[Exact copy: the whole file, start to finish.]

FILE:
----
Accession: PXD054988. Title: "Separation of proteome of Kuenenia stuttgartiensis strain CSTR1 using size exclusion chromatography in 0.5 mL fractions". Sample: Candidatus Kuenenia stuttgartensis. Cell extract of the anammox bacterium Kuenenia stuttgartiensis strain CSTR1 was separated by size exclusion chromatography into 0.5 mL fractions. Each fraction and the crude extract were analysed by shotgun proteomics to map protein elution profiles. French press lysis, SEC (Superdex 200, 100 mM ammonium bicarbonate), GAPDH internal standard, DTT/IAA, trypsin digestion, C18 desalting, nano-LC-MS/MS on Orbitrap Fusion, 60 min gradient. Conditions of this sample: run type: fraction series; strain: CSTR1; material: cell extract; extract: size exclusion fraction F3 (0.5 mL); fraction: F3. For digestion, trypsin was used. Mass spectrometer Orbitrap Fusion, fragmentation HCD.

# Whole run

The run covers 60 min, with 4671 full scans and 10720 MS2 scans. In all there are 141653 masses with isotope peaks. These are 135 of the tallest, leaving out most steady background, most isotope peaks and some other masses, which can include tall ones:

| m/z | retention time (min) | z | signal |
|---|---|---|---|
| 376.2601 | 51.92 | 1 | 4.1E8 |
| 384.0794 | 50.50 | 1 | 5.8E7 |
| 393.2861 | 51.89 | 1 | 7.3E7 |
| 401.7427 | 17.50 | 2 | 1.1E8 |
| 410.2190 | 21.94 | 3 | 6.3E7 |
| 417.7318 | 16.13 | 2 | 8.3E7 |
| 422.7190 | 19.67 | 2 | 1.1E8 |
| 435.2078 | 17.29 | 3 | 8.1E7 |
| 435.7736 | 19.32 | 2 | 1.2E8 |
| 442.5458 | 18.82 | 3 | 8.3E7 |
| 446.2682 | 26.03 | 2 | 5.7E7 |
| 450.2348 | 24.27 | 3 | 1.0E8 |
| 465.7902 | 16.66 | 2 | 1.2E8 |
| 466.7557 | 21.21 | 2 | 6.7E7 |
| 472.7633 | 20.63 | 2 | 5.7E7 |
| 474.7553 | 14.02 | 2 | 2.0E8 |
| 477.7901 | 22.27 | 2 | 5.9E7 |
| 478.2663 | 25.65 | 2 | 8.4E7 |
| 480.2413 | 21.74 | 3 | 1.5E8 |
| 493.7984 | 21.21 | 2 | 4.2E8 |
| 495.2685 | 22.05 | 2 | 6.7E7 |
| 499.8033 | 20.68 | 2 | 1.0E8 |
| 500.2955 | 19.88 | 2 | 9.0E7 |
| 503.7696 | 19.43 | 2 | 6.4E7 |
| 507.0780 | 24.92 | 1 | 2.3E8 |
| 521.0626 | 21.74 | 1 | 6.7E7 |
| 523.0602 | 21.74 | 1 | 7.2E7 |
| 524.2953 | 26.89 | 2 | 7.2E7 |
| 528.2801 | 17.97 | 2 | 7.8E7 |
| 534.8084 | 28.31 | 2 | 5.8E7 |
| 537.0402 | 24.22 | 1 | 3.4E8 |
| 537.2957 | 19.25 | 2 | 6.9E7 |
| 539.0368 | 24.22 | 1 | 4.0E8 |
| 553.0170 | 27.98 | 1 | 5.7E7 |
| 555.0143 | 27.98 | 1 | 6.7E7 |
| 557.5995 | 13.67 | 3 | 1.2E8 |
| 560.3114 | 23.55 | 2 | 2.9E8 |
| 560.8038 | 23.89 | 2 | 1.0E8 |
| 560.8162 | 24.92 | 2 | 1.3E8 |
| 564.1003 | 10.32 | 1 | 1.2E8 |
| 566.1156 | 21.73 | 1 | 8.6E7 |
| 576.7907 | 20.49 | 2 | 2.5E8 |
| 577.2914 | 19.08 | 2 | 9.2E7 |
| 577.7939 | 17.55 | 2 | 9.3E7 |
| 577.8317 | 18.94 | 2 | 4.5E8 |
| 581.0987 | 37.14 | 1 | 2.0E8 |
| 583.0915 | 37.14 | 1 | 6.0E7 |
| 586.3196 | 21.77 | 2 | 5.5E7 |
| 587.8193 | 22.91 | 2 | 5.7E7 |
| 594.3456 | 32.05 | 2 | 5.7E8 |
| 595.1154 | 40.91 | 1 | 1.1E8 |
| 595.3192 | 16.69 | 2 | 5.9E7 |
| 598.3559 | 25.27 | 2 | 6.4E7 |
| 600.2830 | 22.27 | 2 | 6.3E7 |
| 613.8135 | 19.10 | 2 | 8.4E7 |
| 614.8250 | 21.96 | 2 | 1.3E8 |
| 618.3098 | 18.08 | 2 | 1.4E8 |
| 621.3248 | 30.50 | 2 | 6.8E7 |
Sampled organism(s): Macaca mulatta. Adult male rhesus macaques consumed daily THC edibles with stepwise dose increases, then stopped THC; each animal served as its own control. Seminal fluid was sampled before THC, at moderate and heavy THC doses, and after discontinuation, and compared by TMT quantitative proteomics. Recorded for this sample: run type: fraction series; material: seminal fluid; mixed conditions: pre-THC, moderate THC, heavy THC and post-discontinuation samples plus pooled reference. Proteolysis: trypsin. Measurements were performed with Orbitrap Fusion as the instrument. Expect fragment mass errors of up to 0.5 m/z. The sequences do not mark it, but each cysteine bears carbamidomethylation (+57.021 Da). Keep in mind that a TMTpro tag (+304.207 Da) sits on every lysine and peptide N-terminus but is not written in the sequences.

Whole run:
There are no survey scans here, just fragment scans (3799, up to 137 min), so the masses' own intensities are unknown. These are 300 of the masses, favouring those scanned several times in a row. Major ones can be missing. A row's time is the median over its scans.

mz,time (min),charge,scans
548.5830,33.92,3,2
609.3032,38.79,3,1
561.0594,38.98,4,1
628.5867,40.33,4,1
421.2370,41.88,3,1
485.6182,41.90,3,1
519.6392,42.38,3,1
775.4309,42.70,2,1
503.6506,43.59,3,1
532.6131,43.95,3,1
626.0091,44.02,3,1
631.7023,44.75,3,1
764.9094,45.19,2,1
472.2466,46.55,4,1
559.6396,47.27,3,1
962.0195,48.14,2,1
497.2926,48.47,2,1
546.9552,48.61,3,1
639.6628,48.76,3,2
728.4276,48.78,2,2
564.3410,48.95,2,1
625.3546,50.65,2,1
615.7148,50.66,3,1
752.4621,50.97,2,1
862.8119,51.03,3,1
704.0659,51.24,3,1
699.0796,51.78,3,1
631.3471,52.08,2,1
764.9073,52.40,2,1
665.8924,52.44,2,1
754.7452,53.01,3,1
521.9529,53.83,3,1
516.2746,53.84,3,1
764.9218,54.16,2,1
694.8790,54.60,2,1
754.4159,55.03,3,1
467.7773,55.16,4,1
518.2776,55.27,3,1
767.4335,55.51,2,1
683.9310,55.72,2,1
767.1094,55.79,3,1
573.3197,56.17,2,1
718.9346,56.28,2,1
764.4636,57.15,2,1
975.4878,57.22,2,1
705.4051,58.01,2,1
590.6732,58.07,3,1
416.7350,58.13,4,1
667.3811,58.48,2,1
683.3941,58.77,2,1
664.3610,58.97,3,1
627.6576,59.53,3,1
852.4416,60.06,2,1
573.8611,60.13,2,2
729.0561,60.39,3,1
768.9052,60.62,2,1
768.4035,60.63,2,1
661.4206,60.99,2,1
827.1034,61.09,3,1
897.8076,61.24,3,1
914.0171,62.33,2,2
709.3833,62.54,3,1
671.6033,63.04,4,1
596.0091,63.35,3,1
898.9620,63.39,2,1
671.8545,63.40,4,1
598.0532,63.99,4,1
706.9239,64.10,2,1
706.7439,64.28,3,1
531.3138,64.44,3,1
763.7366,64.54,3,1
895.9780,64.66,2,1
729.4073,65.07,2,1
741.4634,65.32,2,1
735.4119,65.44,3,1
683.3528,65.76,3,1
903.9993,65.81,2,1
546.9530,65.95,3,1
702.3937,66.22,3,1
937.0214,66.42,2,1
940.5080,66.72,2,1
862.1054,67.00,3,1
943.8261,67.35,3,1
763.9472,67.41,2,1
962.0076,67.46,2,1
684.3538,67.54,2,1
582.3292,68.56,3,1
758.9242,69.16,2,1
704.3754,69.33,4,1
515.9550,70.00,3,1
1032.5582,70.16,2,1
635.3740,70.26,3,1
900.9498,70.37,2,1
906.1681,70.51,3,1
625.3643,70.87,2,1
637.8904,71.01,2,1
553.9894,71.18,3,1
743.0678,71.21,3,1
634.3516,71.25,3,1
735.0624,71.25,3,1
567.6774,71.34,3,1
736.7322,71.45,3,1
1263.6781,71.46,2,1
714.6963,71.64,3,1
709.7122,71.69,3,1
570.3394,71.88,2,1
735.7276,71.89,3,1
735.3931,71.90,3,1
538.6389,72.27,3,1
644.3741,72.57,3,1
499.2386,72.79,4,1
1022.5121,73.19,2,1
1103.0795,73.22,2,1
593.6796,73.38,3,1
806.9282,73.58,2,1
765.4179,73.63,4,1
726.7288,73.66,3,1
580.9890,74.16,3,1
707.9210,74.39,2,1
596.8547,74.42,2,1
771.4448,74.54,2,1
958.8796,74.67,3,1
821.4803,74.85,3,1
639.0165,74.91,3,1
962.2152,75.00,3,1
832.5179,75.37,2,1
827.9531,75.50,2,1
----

Accession: PXD054988. Title: "Separation of proteome of Kuenenia stuttgartiensis strain CSTR1 using size exclusion chromatography in 0.5 mL fractions". Sample: Candidatus Kuenenia stuttgartensis. Cell extract of the anammox bacterium Kuenenia stuttgartiensis strain CSTR1 was separated by size exclusion chromatography into 0.5 mL fractions. Each fraction and the crude extract were analysed by shotgun proteomics to map protein elution profiles. French press lysis, SEC (Superdex 200, 100 mM ammonium bicarbonate), GAPDH internal standard, DTT/IAA, trypsin digestion, C18 desalting, nano-LC-MS/MS on Orbitrap Fusion, 60 min gradient. Conditions of this sample: run type: fraction series; strain: CSTR1; material: cell extract; extract: size exclusion fraction F3 (0.5 mL); fraction: F3. For digestion, trypsin was used. Mass spectrometer Orbitrap Fusion, fragmentation HCD.

# Whole run

The run covers 60 min, with 4671 full scans and 10720 MS2 scans. In all there are 141653 masses with isotope peaks. These are 135 of the tallest, leaving out most steady background, most isotope peaks and some other masses, which can include tall ones:

| m/z | retention time (min) | z | signal |
|---|---|---|---|
| 376.2601 | 51.92 | 1 | 4.1E8 |
| 384.0794 | 50.50 | 1 | 5.8E7 |
| 393.2861 | 51.89 | 1 | 7.3E7 |
| 401.7427 | 17.50 | 2 | 1.1E8 |
| 410.2190 | 21.94 | 3 | 6.3E7 |
| 417.7318 | 16.13 | 2 | 8.3E7 |
| 422.7190 | 19.67 | 2 | 1.1E8 |
| 435.2078 | 17.29 | 3 | 8.1E7 |
| 435.7736 | 19.32 | 2 | 1.2E8 |
| 442.5458 | 18.82 | 3 | 8.3E7 |
| 446.2682 | 26.03 | 2 | 5.7E7 |
| 450.2348 | 24.27 | 3 | 1.0E8 |
| 465.7902 | 16.66 | 2 | 1.2E8 |
| 466.7557 | 21.21 | 2 | 6.7E7 |
| 472.7633 | 20.63 | 2 | 5.7E7 |
| 474.7553 | 14.02 | 2 | 2.0E8 |
| 477.7901 | 22.27 | 2 | 5.9E7 |
| 478.2663 | 25.65 | 2 | 8.4E7 |
| 480.2413 | 21.74 | 3 | 1.5E8 |
| 493.7984 | 21.21 | 2 | 4.2E8 |
| 495.2685 | 22.05 | 2 | 6.7E7 |
| 499.8033 | 20.68 | 2 | 1.0E8 |
| 500.2955 | 19.88 | 2 | 9.0E7 |
| 503.7696 | 19.43 | 2 | 6.4E7 |
| 507.0780 | 24.92 | 1 | 2.3E8 |
| 521.0626 | 21.74 | 1 | 6.7E7 |
| 523.0602 | 21.74 | 1 | 7.2E7 |
| 524.2953 | 26.89 | 2 | 7.2E7 |
| 528.2801 | 17.97 | 2 | 7.8E7 |
| 534.8084 | 28.31 | 2 | 5.8E7 |
| 537.0402 | 24.22 | 1 | 3.4E8 |
| 537.2957 | 19.25 | 2 | 6.9E7 |
| 539.0368 | 24.22 | 1 | 4.0E8 |
| 553.0170 | 27.98 | 1 | 5.7E7 |
| 555.0143 | 27.98 | 1 | 6.7E7 |
| 557.5995 | 13.67 | 3 | 1.2E8 |
| 560.3114 | 23.55 | 2 | 2.9E8 |
| 560.8038 | 23.89 | 2 | 1.0E8 |
| 560.8162 | 24.92 | 2 | 1.3E8 |
| 564.1003 | 10.32 | 1 | 1.2E8 |
| 566.1156 | 21.73 | 1 | 8.6E7 |
| 576.7907 | 20.49 | 2 | 2.5E8 |
| 577.2914 | 19.08 | 2 | 9.2E7 |
| 577.7939 | 17.55 | 2 | 9.3E7 |
| 577.8317 | 18.94 | 2 | 4.5E8 |
| 581.0987 | 37.14 | 1 | 2.0E8 |
| 583.0915 | 37.14 | 1 | 6.0E7 |
| 586.3196 | 21.77 | 2 | 5.5E7 |
| 587.8193 | 22.91 | 2 | 5.7E7 |
| 594.3456 | 32.05 | 2 | 5.7E8 |
| 595.1154 | 40.91 | 1 | 1.1E8 |
| 595.3192 | 16.69 | 2 | 5.9E7 |
| 598.3559 | 25.27 | 2 | 6.4E7 |
| 600.2830 | 22.27 | 2 | 6.3E7 |
| 613.8135 | 19.10 | 2 | 8.4E7 |
| 614.8250 | 21.96 | 2 | 1.3E8 |
| 618.3098 | 18.08 | 2 | 1.4E8 |
| 621.3248 | 30.50 | 2 | 6.8E7 |
Sampled organism(s): Macaca mulatta. Adult male rhesus macaques consumed daily THC edibles with stepwise dose increases, then stopped THC; each animal served as its own control. Seminal fluid was sampled before THC, at moderate and heavy THC doses, and after discontinuation, and compared by TMT quantitative proteomics. Recorded for this sample: run type: fraction series; material: seminal fluid; mixed conditions: pre-THC, moderate THC, heavy THC and post-discontinuation samples plus pooled reference. Proteolysis: trypsin. Measurements were performed with Orbitrap Fusion as the instrument. Expect fragment mass errors of up to 0.5 m/z. The sequences do not mark it, but each cysteine bears carbamidomethylation (+57.021 Da). Keep in mind that a TMTpro tag (+304.207 Da) sits on every lysine and peptide N-terminus but is not written in the sequences.

Whole run:
There are no survey scans here, just fragment scans (3799, up to 137 min), so the masses' own intensities are unknown. These are 300 of the masses, favouring those scanned several times in a row. Major ones can be missing. A row's time is the median over its scans.

mz,time (min),charge,scans
548.5830,33.92,3,2
609.3032,38.79,3,1
561.0594,38.98,4,1
628.5867,40.33,4,1
421.2370,41.88,3,1
485.6182,41.90,3,1
519.6392,42.38,3,1
775.4309,42.70,2,1
503.6506,43.59,3,1
532.6131,43.95,3,1
626.0091,44.02,3,1
631.7023,44.75,3,1
764.9094,45.19,2,1
472.2466,46.55,4,1
559.6396,47.27,3,1
962.0195,48.14,2,1
497.2926,48.47,2,1
546.9552,48.61,3,1
639.6628,48.76,3,2
728.4276,48.78,2,2
564.3410,48.95,2,1
625.3546,50.65,2,1
615.7148,50.66,3,1
752.4621,50.97,2,1
862.8119,51.03,3,1
704.0659,51.24,3,1
699.0796,51.78,3,1
631.3471,52.08,2,1
764.9073,52.40,2,1
665.8924,52.44,2,1
754.7452,53.01,3,1
521.9529,53.83,3,1
516.2746,53.84,3,1
764.9218,54.16,2,1
694.8790,54.60,2,1
754.4159,55.03,3,1
467.7773,55.16,4,1
518.2776,55.27,3,1
767.4335,55.51,2,1
683.9310,55.72,2,1
767.1094,55.79,3,1
573.3197,56.17,2,1
718.9346,56.28,2,1
764.4636,57.15,2,1
975.4878,57.22,2,1
705.4051,58.01,2,1
590.6732,58.07,3,1
416.7350,58.13,4,1
667.3811,58.48,2,1
683.3941,58.77,2,1
664.3610,58.97,3,1
627.6576,59.53,3,1
852.4416,60.06,2,1
573.8611,60.13,2,2
729.0561,60.39,3,1
768.9052,60.62,2,1
768.4035,60.63,2,1
661.4206,60.99,2,1
827.1034,61.09,3,1
897.8076,61.24,3,1
914.0171,62.33,2,2
709.3833,62.54,3,1
671.6033,63.04,4,1
596.0091,63.35,3,1
898.9620,63.39,2,1
671.8545,63.40,4,1
598.0532,63.99,4,1
706.9239,64.10,2,1
706.7439,64.28,3,1
531.3138,64.44,3,1
763.7366,64.54,3,1
895.9780,64.66,2,1
729.4073,65.07,2,1
741.4634,65.32,2,1
735.4119,65.44,3,1
683.3528,65.76,3,1
903.9993,65.81,2,1
546.9530,65.95,3,1
702.3937,66.22,3,1
937.0214,66.42,2,1
940.5080,66.72,2,1
862.1054,67.00,3,1
943.8261,67.35,3,1
763.9472,67.41,2,1
962.0076,67.46,2,1
684.3538,67.54,2,1
582.3292,68.56,3,1
758.9242,69.16,2,1
704.3754,69.33,4,1
515.9550,70.00,3,1
1032.5582,70.16,2,1
635.3740,70.26,3,1
900.9498,70.37,2,1
906.1681,70.51,3,1
625.3643,70.87,2,1
637.8904,71.01,2,1
553.9894,71.18,3,1
743.0678,71.21,3,1
634.3516,71.25,3,1
735.0624,71.25,3,1
567.6774,71.34,3,1
736.7322,71.45,3,1
1263.6781,71.46,2,1
714.6963,71.64,3,1
709.7122,71.69,3,1
570.3394,71.88,2,1
735.7276,71.89,3,1
735.3931,71.90,3,1
538.6389,72.27,3,1
644.3741,72.57,3,1
499.2386,72.79,4,1
1022.5121,73.19,2,1
1103.0795,73.22,2,1
593.6796,73.38,3,1
806.9282,73.58,2,1
765.4179,73.63,4,1
726.7288,73.66,3,1
580.9890,74.16,3,1
707.9210,74.39,2,1
596.8547,74.42,2,1
771.4448,74.54,2,1
958.8796,74.67,3,1
821.4803,74.85,3,1
639.0165,74.91,3,1
962.2152,75.00,3,1
832.5179,75.37,2,1
827.9531,75.50,2,1